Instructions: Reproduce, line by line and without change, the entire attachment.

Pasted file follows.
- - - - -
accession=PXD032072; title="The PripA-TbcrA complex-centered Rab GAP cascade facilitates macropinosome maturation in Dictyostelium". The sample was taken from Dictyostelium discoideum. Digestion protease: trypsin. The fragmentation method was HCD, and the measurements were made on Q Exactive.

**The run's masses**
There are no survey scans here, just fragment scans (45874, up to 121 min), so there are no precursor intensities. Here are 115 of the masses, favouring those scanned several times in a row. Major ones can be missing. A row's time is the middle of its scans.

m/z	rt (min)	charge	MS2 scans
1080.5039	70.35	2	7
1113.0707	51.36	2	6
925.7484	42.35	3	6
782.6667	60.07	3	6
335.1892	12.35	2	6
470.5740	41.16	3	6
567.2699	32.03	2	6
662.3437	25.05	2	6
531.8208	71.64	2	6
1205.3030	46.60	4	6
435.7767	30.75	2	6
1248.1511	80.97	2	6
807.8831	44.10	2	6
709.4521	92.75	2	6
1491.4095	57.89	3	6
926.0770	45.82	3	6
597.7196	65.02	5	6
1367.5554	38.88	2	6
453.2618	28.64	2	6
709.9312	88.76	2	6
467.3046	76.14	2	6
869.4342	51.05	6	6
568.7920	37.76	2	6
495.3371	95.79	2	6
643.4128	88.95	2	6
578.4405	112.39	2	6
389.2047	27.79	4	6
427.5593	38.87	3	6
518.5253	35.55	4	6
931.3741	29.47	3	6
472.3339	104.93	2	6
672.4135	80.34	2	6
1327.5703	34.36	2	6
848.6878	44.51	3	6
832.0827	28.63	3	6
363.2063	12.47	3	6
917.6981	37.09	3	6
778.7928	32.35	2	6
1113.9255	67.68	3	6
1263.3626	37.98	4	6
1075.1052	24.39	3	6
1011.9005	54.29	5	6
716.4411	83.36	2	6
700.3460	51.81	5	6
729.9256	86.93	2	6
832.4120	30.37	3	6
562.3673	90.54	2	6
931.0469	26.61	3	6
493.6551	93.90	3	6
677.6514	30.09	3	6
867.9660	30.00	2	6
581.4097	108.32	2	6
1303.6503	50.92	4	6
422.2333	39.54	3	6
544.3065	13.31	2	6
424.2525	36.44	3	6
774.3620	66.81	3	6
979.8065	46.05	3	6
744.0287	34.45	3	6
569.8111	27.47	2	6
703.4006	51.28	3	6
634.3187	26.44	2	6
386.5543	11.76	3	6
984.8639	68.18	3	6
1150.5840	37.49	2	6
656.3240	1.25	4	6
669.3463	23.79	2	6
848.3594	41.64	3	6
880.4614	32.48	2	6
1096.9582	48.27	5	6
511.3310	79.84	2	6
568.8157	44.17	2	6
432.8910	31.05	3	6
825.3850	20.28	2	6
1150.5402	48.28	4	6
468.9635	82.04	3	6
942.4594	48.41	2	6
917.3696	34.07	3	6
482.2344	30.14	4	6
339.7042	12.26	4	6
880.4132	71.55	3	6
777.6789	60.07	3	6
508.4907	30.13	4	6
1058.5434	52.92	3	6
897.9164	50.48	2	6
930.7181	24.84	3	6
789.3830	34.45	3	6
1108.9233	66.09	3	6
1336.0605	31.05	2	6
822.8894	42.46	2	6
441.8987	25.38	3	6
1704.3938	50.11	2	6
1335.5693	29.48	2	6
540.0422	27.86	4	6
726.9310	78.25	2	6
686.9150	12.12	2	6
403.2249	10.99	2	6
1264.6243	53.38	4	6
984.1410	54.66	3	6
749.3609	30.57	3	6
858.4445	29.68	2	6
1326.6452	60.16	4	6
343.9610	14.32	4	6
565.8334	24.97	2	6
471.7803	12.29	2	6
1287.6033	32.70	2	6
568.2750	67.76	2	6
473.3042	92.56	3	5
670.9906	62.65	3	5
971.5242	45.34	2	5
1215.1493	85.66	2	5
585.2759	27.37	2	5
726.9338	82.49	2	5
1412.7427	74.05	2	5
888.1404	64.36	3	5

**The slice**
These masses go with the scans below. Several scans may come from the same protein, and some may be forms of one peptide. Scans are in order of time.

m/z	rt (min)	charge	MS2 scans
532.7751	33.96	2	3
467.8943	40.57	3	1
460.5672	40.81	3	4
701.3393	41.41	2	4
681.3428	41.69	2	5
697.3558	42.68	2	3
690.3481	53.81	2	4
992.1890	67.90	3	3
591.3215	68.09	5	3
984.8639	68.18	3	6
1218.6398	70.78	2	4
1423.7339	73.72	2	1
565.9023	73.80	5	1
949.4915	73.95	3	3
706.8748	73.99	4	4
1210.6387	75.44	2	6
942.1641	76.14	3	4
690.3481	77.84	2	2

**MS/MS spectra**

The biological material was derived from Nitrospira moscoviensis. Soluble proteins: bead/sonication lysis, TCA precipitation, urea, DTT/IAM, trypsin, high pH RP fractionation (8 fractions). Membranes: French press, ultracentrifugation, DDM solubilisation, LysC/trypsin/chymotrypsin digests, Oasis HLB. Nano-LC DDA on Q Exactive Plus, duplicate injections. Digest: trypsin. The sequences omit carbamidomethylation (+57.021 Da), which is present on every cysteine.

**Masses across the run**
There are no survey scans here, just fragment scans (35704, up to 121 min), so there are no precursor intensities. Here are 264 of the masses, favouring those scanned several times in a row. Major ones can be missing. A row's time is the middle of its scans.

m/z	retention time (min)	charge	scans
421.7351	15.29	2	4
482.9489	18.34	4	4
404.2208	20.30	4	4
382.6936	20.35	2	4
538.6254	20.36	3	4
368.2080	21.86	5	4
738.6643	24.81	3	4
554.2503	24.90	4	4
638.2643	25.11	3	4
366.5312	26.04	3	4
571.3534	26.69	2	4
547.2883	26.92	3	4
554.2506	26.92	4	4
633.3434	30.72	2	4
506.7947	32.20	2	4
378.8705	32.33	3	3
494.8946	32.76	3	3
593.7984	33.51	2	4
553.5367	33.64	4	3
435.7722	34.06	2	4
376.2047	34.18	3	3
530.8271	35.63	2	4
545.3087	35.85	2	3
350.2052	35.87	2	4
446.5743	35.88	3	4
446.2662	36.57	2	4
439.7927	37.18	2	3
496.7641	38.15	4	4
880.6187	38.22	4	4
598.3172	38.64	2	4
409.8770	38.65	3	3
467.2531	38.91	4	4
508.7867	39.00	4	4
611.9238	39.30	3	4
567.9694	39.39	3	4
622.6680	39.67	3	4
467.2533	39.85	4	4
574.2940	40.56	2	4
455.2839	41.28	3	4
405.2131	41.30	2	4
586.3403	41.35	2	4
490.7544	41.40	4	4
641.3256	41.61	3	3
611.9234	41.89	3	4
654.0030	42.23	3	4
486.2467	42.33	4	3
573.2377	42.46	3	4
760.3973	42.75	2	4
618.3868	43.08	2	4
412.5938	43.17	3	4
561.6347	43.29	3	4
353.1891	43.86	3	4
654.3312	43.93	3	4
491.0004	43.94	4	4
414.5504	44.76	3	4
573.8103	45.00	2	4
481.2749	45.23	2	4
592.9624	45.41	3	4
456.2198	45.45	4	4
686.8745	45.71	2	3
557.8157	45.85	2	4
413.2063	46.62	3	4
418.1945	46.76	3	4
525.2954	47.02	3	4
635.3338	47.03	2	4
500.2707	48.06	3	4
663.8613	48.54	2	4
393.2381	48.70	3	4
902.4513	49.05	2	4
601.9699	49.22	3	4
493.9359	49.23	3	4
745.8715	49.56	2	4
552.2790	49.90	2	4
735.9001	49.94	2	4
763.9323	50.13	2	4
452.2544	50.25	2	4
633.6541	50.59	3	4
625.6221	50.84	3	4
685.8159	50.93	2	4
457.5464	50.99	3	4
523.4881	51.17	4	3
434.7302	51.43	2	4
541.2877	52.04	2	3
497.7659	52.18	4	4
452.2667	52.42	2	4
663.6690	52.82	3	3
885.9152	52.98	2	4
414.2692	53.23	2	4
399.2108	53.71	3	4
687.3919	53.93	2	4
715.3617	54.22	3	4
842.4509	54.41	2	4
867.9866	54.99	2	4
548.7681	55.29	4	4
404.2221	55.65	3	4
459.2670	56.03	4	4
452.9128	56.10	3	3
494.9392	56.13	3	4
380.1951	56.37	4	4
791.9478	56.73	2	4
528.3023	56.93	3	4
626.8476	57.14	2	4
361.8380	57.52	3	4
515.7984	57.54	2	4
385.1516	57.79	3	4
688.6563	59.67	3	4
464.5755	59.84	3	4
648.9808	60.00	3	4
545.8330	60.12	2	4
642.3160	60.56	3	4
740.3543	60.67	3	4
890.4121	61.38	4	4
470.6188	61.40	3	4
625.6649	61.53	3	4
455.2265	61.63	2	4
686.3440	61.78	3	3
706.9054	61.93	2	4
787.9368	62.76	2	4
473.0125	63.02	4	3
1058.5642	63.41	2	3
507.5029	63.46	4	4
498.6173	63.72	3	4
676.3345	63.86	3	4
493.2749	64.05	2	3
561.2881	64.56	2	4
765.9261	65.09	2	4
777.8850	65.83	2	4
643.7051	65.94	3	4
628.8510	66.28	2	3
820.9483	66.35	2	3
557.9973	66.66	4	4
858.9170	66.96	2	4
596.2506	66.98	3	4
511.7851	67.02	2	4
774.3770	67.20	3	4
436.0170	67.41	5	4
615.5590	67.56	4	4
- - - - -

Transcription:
accession=PXD032072; title="The PripA-TbcrA complex-centered Rab GAP cascade facilitates macropinosome maturation in Dictyostelium". The sample was taken from Dictyostelium discoideum. Digestion protease: trypsin. The fragmentation method was HCD, and the measurements were made on Q Exactive.

**The run's masses**
There are no survey scans here, just fragment scans (45874, up to 121 min), so there are no precursor intensities. Here are 115 of the masses, favouring those scanned several times in a row. Major ones can be missing. A row's time is the middle of its scans.

m/z	rt (min)	charge	MS2 scans
1080.5039	70.35	2	7
1113.0707	51.36	2	6
925.7484	42.35	3	6
782.6667	60.07	3	6
335.1892	12.35	2	6
470.5740	41.16	3	6
567.2699	32.03	2	6
662.3437	25.05	2	6
531.8208	71.64	2	6
1205.3030	46.60	4	6
435.7767	30.75	2	6
1248.1511	80.97	2	6
807.8831	44.10	2	6
709.4521	92.75	2	6
1491.4095	57.89	3	6
926.0770	45.82	3	6
597.7196	65.02	5	6
1367.5554	38.88	2	6
453.2618	28.64	2	6
709.9312	88.76	2	6
467.3046	76.14	2	6
869.4342	51.05	6	6
568.7920	37.76	2	6
495.3371	95.79	2	6
643.4128	88.95	2	6
578.4405	112.39	2	6
389.2047	27.79	4	6
427.5593	38.87	3	6
518.5253	35.55	4	6
931.3741	29.47	3	6
472.3339	104.93	2	6
672.4135	80.34	2	6
1327.5703	34.36	2	6
848.6878	44.51	3	6
832.0827	28.63	3	6
363.2063	12.47	3	6
917.6981	37.09	3	6
778.7928	32.35	2	6
1113.9255	67.68	3	6
1263.3626	37.98	4	6
1075.1052	24.39	3	6
1011.9005	54.29	5	6
716.4411	83.36	2	6
700.3460	51.81	5	6
729.9256	86.93	2	6
832.4120	30.37	3	6
562.3673	90.54	2	6
931.0469	26.61	3	6
493.6551	93.90	3	6
677.6514	30.09	3	6
867.9660	30.00	2	6
581.4097	108.32	2	6
1303.6503	50.92	4	6
422.2333	39.54	3	6
544.3065	13.31	2	6
424.2525	36.44	3	6
774.3620	66.81	3	6
979.8065	46.05	3	6
744.0287	34.45	3	6
569.8111	27.47	2	6
703.4006	51.28	3	6
634.3187	26.44	2	6
386.5543	11.76	3	6
984.8639	68.18	3	6
1150.5840	37.49	2	6
656.3240	1.25	4	6
669.3463	23.79	2	6
848.3594	41.64	3	6
880.4614	32.48	2	6
1096.9582	48.27	5	6
511.3310	79.84	2	6
568.8157	44.17	2	6
432.8910	31.05	3	6
825.3850	20.28	2	6
1150.5402	48.28	4	6
468.9635	82.04	3	6
942.4594	48.41	2	6
917.3696	34.07	3	6
482.2344	30.14	4	6
339.7042	12.26	4	6
880.4132	71.55	3	6
777.6789	60.07	3	6
508.4907	30.13	4	6
1058.5434	52.92	3	6
897.9164	50.48	2	6
930.7181	24.84	3	6
789.3830	34.45	3	6
1108.9233	66.09	3	6
1336.0605	31.05	2	6
822.8894	42.46	2	6
441.8987	25.38	3	6
1704.3938	50.11	2	6
1335.5693	29.48	2	6
540.0422	27.86	4	6
726.9310	78.25	2	6
686.9150	12.12	2	6
403.2249	10.99	2	6
1264.6243	53.38	4	6
984.1410	54.66	3	6
749.3609	30.57	3	6
858.4445	29.68	2	6
1326.6452	60.16	4	6
343.9610	14.32	4	6
565.8334	24.97	2	6
471.7803	12.29	2	6
1287.6033	32.70	2	6
568.2750	67.76	2	6
473.3042	92.56	3	5
670.9906	62.65	3	5
971.5242	45.34	2	5
1215.1493	85.66	2	5
585.2759	27.37	2	5
726.9338	82.49	2	5
1412.7427	74.05	2	5
888.1404	64.36	3	5

**The slice**
These masses go with the scans below. Several scans may come from the same protein, and some may be forms of one peptide. Scans are in order of time.

m/z	rt (min)	charge	MS2 scans
532.7751	33.96	2	3
467.8943	40.57	3	1
460.5672	40.81	3	4
701.3393	41.41	2	4
681.3428	41.69	2	5
697.3558	42.68	2	3
690.3481	53.81	2	4
992.1890	67.90	3	3
591.3215	68.09	5	3
984.8639	68.18	3	6
1218.6398	70.78	2	4
1423.7339	73.72	2	1
565.9023	73.80	5	1
949.4915	73.95	3	3
706.8748	73.99	4	4
1210.6387	75.44	2	6
942.1641	76.14	3	4
690.3481	77.84	2	2

**MS/MS spectra**

The biological material was derived from Nitrospira moscoviensis. Soluble proteins: bead/sonication lysis, TCA precipitation, urea, DTT/IAM, trypsin, high pH RP fractionation (8 fractions). Membranes: French press, ultracentrifugation, DDM solubilisation, LysC/trypsin/chymotrypsin digests, Oasis HLB. Nano-LC DDA on Q Exactive Plus, duplicate injections. Digest: trypsin. The sequences omit carbamidomethylation (+57.021 Da), which is present on every cysteine.

**Masses across the run**
There are no survey scans here, just fragment scans (35704, up to 121 min), so there are no precursor intensities. Here are 264 of the masses, favouring those scanned several times in a row. Major ones can be missing. A row's time is the middle of its scans.

m/z	retention time (min)	charge	scans
421.7351	15.29	2	4
482.9489	18.34	4	4
404.2208	20.30	4	4
382.6936	20.35	2	4
538.6254	20.36	3	4
368.2080	21.86	5	4
738.6643	24.81	3	4
554.2503	24.90	4	4
638.2643	25.11	3	4
366.5312	26.04	3	4
571.3534	26.69	2	4
547.2883	26.92	3	4
554.2506	26.92	4	4
633.3434	30.72	2	4
506.7947	32.20	2	4
378.8705	32.33	3	3
494.8946	32.76	3	3
593.7984	33.51	2	4
553.5367	33.64	4	3
435.7722	34.06	2	4
376.2047	34.18	3	3
530.8271	35.63	2	4
545.3087	35.85	2	3
350.2052	35.87	2	4
446.5743	35.88	3	4
446.2662	36.57	2	4
439.7927	37.18	2	3
496.7641	38.15	4	4
880.6187	38.22	4	4
598.3172	38.64	2	4
409.8770	38.65	3	3
467.2531	38.91	4	4
508.7867	39.00	4	4
611.9238	39.30	3	4
567.9694	39.39	3	4
622.6680	39.67	3	4
467.2533	39.85	4	4
574.2940	40.56	2	4
455.2839	41.28	3	4
405.2131	41.30	2	4
586.3403	41.35	2	4
490.7544	41.40	4	4
641.3256	41.61	3	3
611.9234	41.89	3	4
654.0030	42.23	3	4
486.2467	42.33	4	3
573.2377	42.46	3	4
760.3973	42.75	2	4
618.3868	43.08	2	4
412.5938	43.17	3	4
561.6347	43.29	3	4
353.1891	43.86	3	4
654.3312	43.93	3	4
491.0004	43.94	4	4
414.5504	44.76	3	4
573.8103	45.00	2	4
481.2749	45.23	2	4
592.9624	45.41	3	4
456.2198	45.45	4	4
686.8745	45.71	2	3
557.8157	45.85	2	4
413.2063	46.62	3	4
418.1945	46.76	3	4
525.2954	47.02	3	4
635.3338	47.03	2	4
500.2707	48.06	3	4
663.8613	48.54	2	4
393.2381	48.70	3	4
902.4513	49.05	2	4
601.9699	49.22	3	4
493.9359	49.23	3	4
745.8715	49.56	2	4
552.2790	49.90	2	4
735.9001	49.94	2	4
763.9323	50.13	2	4
452.2544	50.25	2	4
633.6541	50.59	3	4
625.6221	50.84	3	4
685.8159	50.93	2	4
457.5464	50.99	3	4
523.4881	51.17	4	3
434.7302	51.43	2	4
541.2877	52.04	2	3
497.7659	52.18	4	4
452.2667	52.42	2	4
663.6690	52.82	3	3
885.9152	52.98	2	4
414.2692	53.23	2	4
399.2108	53.71	3	4
687.3919	53.93	2	4
715.3617	54.22	3	4
842.4509	54.41	2	4
867.9866	54.99	2	4
548.7681	55.29	4	4
404.2221	55.65	3	4
459.2670	56.03	4	4
452.9128	56.10	3	3
494.9392	56.13	3	4
380.1951	56.37	4	4
791.9478	56.73	2	4
528.3023	56.93	3	4
626.8476	57.14	2	4
361.8380	57.52	3	4
515.7984	57.54	2	4
385.1516	57.79	3	4
688.6563	59.67	3	4
464.5755	59.84	3	4
648.9808	60.00	3	4
545.8330	60.12	2	4
642.3160	60.56	3	4
740.3543	60.67	3	4
890.4121	61.38	4	4
470.6188	61.40	3	4
625.6649	61.53	3	4
455.2265	61.63	2	4
686.3440	61.78	3	3
706.9054	61.93	2	4
787.9368	62.76	2	4
473.0125	63.02	4	3
1058.5642	63.41	2	3
507.5029	63.46	4	4
498.6173	63.72	3	4
676.3345	63.86	3	4
493.2749	64.05	2	3
561.2881	64.56	2	4
765.9261	65.09	2	4
777.8850	65.83	2	4
643.7051	65.94	3	4
628.8510	66.28	2	3
820.9483	66.35	2	3
557.9973	66.66	4	4
858.9170	66.96	2	4
596.2506	66.98	3	4
511.7851	67.02	2	4
774.3770	67.20	3	4
436.0170	67.41	5	4
615.5590	67.56	4	4